At any rate, I was discussing this Dialogue with another member of my church over coffee hour yesterday, and he directed me – wisely, I think – to examine the Timæus in reference to the Republic and especially the Phædrus. Each of the human ‘forms’ in the Timæus seems to correspond with one segment of Plato’s ‘divided line’ in the Republic, which corresponds in perfect ratio to the ones beneath it in the same way the Golden Mean (1 : 1.618) would do; and they also seem to correspond with the different elements present in Plato’s cave. Sense-impression has less reality than the object of that sense-impression; which in turn has less reality than the mathematical ‘solids’ from which they are composed and formed; which in turn have less reality than the form of the good.

Despite the presence in the Timæus of a demiurge, this is one of the reasons why I’m increasingly convinced that a ‘Gnostic’ reading of Plato doesn’t make much sense at all. Yes, Plato’s Socrates has us try to ‘forget the body’ temporarily, in the Republic – to get us to escape, momentarily, the biological demands of sex. He also has us try to ‘forget the body’ temporarily in the Phædo to reconcile us philosophically to the death of the body. But he is far from demanding of us that we ‘forget the body’ permanently! Even in the Phædrus, note, the virtuous philosophers who fall in love cannot escape the demands of the flesh; they merely understand the need to tame it, moderate it, harmonise the needs of belly and mating organs with the rede of head and heart. It’s worth noting also that in the Timæus the concern with sex (and at that, an ambiguous treatment) only comes about when the ‘picture’ of the human soul is presented.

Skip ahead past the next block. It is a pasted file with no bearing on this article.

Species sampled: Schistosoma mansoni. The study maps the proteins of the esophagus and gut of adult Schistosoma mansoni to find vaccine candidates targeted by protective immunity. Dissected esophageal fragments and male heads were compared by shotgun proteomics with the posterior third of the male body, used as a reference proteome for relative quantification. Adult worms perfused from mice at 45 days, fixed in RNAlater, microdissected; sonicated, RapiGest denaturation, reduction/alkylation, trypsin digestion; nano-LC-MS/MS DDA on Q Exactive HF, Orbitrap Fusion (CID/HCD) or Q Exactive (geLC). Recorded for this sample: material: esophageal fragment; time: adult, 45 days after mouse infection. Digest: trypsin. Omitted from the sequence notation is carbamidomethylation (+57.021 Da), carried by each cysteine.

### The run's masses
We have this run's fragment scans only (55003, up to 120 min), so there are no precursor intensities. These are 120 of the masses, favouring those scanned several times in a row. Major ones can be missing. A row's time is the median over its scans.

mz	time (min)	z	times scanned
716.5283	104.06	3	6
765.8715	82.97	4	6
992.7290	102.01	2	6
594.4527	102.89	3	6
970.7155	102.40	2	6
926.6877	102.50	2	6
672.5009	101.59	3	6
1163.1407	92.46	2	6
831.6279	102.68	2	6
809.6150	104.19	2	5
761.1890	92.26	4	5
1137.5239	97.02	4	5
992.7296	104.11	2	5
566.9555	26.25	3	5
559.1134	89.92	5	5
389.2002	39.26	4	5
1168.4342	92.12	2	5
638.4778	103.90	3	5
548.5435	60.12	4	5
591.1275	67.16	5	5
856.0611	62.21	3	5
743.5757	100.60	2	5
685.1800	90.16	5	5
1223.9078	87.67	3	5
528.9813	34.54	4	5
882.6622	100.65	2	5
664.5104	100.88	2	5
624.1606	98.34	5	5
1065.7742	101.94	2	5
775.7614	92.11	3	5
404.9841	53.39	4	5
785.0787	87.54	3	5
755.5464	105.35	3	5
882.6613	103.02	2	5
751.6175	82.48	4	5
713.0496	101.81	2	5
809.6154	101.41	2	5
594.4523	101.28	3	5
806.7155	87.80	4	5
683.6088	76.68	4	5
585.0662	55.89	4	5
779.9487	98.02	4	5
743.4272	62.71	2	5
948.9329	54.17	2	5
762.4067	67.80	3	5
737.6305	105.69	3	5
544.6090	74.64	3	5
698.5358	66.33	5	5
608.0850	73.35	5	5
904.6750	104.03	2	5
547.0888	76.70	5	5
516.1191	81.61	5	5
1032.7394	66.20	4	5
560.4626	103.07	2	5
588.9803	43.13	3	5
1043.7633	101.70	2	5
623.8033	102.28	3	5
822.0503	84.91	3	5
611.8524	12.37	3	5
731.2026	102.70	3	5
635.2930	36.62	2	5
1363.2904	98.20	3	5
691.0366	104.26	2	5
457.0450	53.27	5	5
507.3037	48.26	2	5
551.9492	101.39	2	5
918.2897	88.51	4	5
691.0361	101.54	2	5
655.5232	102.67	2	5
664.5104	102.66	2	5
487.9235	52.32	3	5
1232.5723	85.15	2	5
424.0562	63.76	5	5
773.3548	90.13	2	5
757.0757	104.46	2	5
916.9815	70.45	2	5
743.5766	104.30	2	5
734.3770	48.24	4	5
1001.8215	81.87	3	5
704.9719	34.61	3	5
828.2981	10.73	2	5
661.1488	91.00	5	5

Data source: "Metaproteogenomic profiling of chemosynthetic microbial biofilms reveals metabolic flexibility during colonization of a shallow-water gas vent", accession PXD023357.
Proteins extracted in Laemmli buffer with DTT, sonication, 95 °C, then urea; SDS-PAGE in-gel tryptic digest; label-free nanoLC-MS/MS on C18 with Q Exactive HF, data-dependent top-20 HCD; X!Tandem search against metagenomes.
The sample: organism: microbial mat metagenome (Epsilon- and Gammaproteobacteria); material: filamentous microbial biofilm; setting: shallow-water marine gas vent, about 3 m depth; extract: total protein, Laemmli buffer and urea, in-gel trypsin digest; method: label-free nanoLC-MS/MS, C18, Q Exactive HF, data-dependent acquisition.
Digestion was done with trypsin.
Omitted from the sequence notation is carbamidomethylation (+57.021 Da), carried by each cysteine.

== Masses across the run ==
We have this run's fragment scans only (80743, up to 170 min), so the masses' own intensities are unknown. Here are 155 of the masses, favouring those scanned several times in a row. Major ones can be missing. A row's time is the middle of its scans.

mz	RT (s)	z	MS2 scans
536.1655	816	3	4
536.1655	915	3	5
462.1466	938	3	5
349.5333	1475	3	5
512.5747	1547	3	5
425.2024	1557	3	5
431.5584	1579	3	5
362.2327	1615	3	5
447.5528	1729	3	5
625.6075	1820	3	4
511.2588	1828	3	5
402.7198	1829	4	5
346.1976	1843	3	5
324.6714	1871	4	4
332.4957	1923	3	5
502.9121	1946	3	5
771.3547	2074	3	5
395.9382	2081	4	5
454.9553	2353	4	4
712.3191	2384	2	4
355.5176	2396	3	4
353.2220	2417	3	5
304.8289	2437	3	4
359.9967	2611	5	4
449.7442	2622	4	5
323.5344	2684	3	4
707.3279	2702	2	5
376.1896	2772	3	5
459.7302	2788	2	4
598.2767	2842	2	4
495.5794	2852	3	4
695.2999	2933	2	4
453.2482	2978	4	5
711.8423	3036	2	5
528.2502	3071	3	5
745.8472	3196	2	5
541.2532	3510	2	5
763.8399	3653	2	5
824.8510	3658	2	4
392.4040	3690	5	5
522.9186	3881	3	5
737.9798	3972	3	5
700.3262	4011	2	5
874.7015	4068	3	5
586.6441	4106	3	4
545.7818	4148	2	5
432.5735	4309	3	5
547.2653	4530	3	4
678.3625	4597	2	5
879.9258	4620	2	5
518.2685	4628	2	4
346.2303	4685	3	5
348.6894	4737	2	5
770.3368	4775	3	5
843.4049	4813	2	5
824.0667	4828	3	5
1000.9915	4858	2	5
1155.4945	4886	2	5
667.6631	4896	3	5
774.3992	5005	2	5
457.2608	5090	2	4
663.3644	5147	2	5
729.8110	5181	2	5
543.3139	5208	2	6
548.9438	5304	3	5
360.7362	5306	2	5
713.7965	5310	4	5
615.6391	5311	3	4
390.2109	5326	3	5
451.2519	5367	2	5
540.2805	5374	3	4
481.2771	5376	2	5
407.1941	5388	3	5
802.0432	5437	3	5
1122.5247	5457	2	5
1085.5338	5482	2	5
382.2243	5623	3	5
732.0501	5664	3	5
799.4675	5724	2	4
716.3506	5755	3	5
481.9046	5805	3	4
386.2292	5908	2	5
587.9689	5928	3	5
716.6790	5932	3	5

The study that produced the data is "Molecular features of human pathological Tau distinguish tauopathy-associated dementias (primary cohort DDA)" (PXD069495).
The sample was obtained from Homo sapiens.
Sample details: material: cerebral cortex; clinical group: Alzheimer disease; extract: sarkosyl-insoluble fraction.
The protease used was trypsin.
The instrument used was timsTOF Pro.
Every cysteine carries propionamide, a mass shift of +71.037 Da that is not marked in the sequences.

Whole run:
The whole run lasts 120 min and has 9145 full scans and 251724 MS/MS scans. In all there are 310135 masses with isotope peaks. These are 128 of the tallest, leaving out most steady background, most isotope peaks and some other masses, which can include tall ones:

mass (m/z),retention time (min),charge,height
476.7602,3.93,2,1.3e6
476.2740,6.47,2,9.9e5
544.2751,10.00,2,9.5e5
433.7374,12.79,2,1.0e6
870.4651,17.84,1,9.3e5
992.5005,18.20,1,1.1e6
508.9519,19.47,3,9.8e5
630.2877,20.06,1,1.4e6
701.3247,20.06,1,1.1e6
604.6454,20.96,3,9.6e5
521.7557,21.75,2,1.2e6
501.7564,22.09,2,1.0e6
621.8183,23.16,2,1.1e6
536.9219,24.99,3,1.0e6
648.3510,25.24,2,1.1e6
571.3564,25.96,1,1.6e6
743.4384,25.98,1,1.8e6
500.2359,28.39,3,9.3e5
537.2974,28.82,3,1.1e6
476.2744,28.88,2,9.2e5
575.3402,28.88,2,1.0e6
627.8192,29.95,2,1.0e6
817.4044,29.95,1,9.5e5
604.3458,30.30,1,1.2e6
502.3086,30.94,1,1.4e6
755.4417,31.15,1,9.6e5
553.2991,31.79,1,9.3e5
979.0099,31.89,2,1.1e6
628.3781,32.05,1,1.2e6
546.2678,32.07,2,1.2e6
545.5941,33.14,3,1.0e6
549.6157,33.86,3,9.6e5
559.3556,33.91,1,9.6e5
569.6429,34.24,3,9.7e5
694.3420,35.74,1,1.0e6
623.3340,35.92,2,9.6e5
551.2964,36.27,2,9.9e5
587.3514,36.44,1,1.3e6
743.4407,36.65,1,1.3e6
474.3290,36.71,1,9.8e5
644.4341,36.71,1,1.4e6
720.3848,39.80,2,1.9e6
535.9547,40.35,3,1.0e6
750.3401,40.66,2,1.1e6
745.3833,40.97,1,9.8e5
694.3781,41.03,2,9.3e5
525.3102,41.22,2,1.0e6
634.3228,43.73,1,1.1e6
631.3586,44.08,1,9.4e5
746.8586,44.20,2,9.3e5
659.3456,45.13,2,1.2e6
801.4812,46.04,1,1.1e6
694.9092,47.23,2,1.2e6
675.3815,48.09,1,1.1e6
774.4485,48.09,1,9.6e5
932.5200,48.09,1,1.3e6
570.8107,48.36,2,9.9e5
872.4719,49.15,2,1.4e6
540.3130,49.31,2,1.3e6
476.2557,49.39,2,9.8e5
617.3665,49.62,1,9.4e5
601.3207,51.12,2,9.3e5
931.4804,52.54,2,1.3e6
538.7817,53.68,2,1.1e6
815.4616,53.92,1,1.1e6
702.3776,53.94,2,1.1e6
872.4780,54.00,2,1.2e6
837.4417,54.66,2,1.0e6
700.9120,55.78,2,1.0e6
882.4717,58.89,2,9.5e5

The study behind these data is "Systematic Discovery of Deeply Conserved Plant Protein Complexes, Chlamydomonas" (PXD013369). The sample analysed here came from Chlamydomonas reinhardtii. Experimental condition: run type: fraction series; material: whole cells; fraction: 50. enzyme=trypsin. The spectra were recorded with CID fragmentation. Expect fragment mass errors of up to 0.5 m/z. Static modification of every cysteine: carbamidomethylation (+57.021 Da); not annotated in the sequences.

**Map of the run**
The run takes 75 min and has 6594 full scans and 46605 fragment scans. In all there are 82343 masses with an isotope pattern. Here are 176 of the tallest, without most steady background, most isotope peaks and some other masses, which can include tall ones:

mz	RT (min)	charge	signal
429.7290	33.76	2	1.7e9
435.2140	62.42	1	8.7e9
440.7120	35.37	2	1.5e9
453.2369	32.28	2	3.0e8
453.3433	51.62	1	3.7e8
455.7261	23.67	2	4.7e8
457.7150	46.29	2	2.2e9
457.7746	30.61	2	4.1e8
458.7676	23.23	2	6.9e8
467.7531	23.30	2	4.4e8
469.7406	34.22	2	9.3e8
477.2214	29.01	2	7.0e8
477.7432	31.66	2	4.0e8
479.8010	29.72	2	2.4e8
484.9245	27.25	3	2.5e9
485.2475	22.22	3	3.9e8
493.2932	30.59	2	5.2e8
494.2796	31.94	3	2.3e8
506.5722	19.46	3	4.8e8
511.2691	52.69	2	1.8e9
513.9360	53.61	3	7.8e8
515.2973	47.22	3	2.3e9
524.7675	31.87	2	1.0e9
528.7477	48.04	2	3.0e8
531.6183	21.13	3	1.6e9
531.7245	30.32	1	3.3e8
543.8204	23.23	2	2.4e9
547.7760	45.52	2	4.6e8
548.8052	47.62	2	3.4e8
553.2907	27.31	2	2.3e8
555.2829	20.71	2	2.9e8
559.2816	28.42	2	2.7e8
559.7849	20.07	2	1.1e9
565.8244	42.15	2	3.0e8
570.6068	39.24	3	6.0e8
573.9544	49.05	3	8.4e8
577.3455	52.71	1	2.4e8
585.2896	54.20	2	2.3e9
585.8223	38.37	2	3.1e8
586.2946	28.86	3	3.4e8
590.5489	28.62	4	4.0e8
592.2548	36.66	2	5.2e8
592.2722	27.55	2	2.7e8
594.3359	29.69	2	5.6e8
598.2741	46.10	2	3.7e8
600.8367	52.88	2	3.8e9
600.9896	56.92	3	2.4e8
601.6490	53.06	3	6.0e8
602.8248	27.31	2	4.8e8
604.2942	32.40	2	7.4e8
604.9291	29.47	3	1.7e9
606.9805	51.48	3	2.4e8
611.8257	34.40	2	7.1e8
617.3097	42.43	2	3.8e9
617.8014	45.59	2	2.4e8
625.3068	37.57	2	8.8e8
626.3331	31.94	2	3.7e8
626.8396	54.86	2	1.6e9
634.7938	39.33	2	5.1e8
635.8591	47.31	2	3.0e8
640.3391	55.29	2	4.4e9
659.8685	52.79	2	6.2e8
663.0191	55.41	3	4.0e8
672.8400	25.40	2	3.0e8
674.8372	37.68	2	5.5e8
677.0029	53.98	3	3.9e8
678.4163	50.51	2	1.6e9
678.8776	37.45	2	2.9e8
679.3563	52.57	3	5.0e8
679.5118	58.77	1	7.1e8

Erōs, the divine madness, is indeed one of the few drives in the human spirit that can rightly ‘turn us around’ to an awareness of a higher ‘link’ in the chain of being. Or, alternatively, if left unharnessed, it can degrade us to the point where we’re no longer aware of anything in that chain, but instead ‘broken down’ past bestiality to our constituent triangles and atoms and elements. That’s one of the things that Socrates keeps bringing us back to in those three books, the Phædrus, the Symposium and the Republic. It’s the erotic drive in Glaucon that is seen to ‘save’ him from the fate of Gyges, but only by Socrates directing the desires of his soul toward something other than glamour, earthly splendour, mastery of others, libido dominandi, the ‘lust of the eyes and the pride of life’ (as the Gospel of Saint John would have it). We have to erotically desire ‘the good’ (justice, in Glaucon’s case) in order to really see it for what it is. And that is not an apology for licentiousness. It is instead a call to treat erōs with the care and respect it deserves, and to somehow aim the (natural, present) wants of the body toward higher things, whether through fasting or through some other discipline.

Talking about the Timæus with someone who actually understood what to look for and where the really meaningful references lay, did indeed help me sort out a couple of things about it. Even so, I am well aware that there’s a lot there I didn’t get on first read.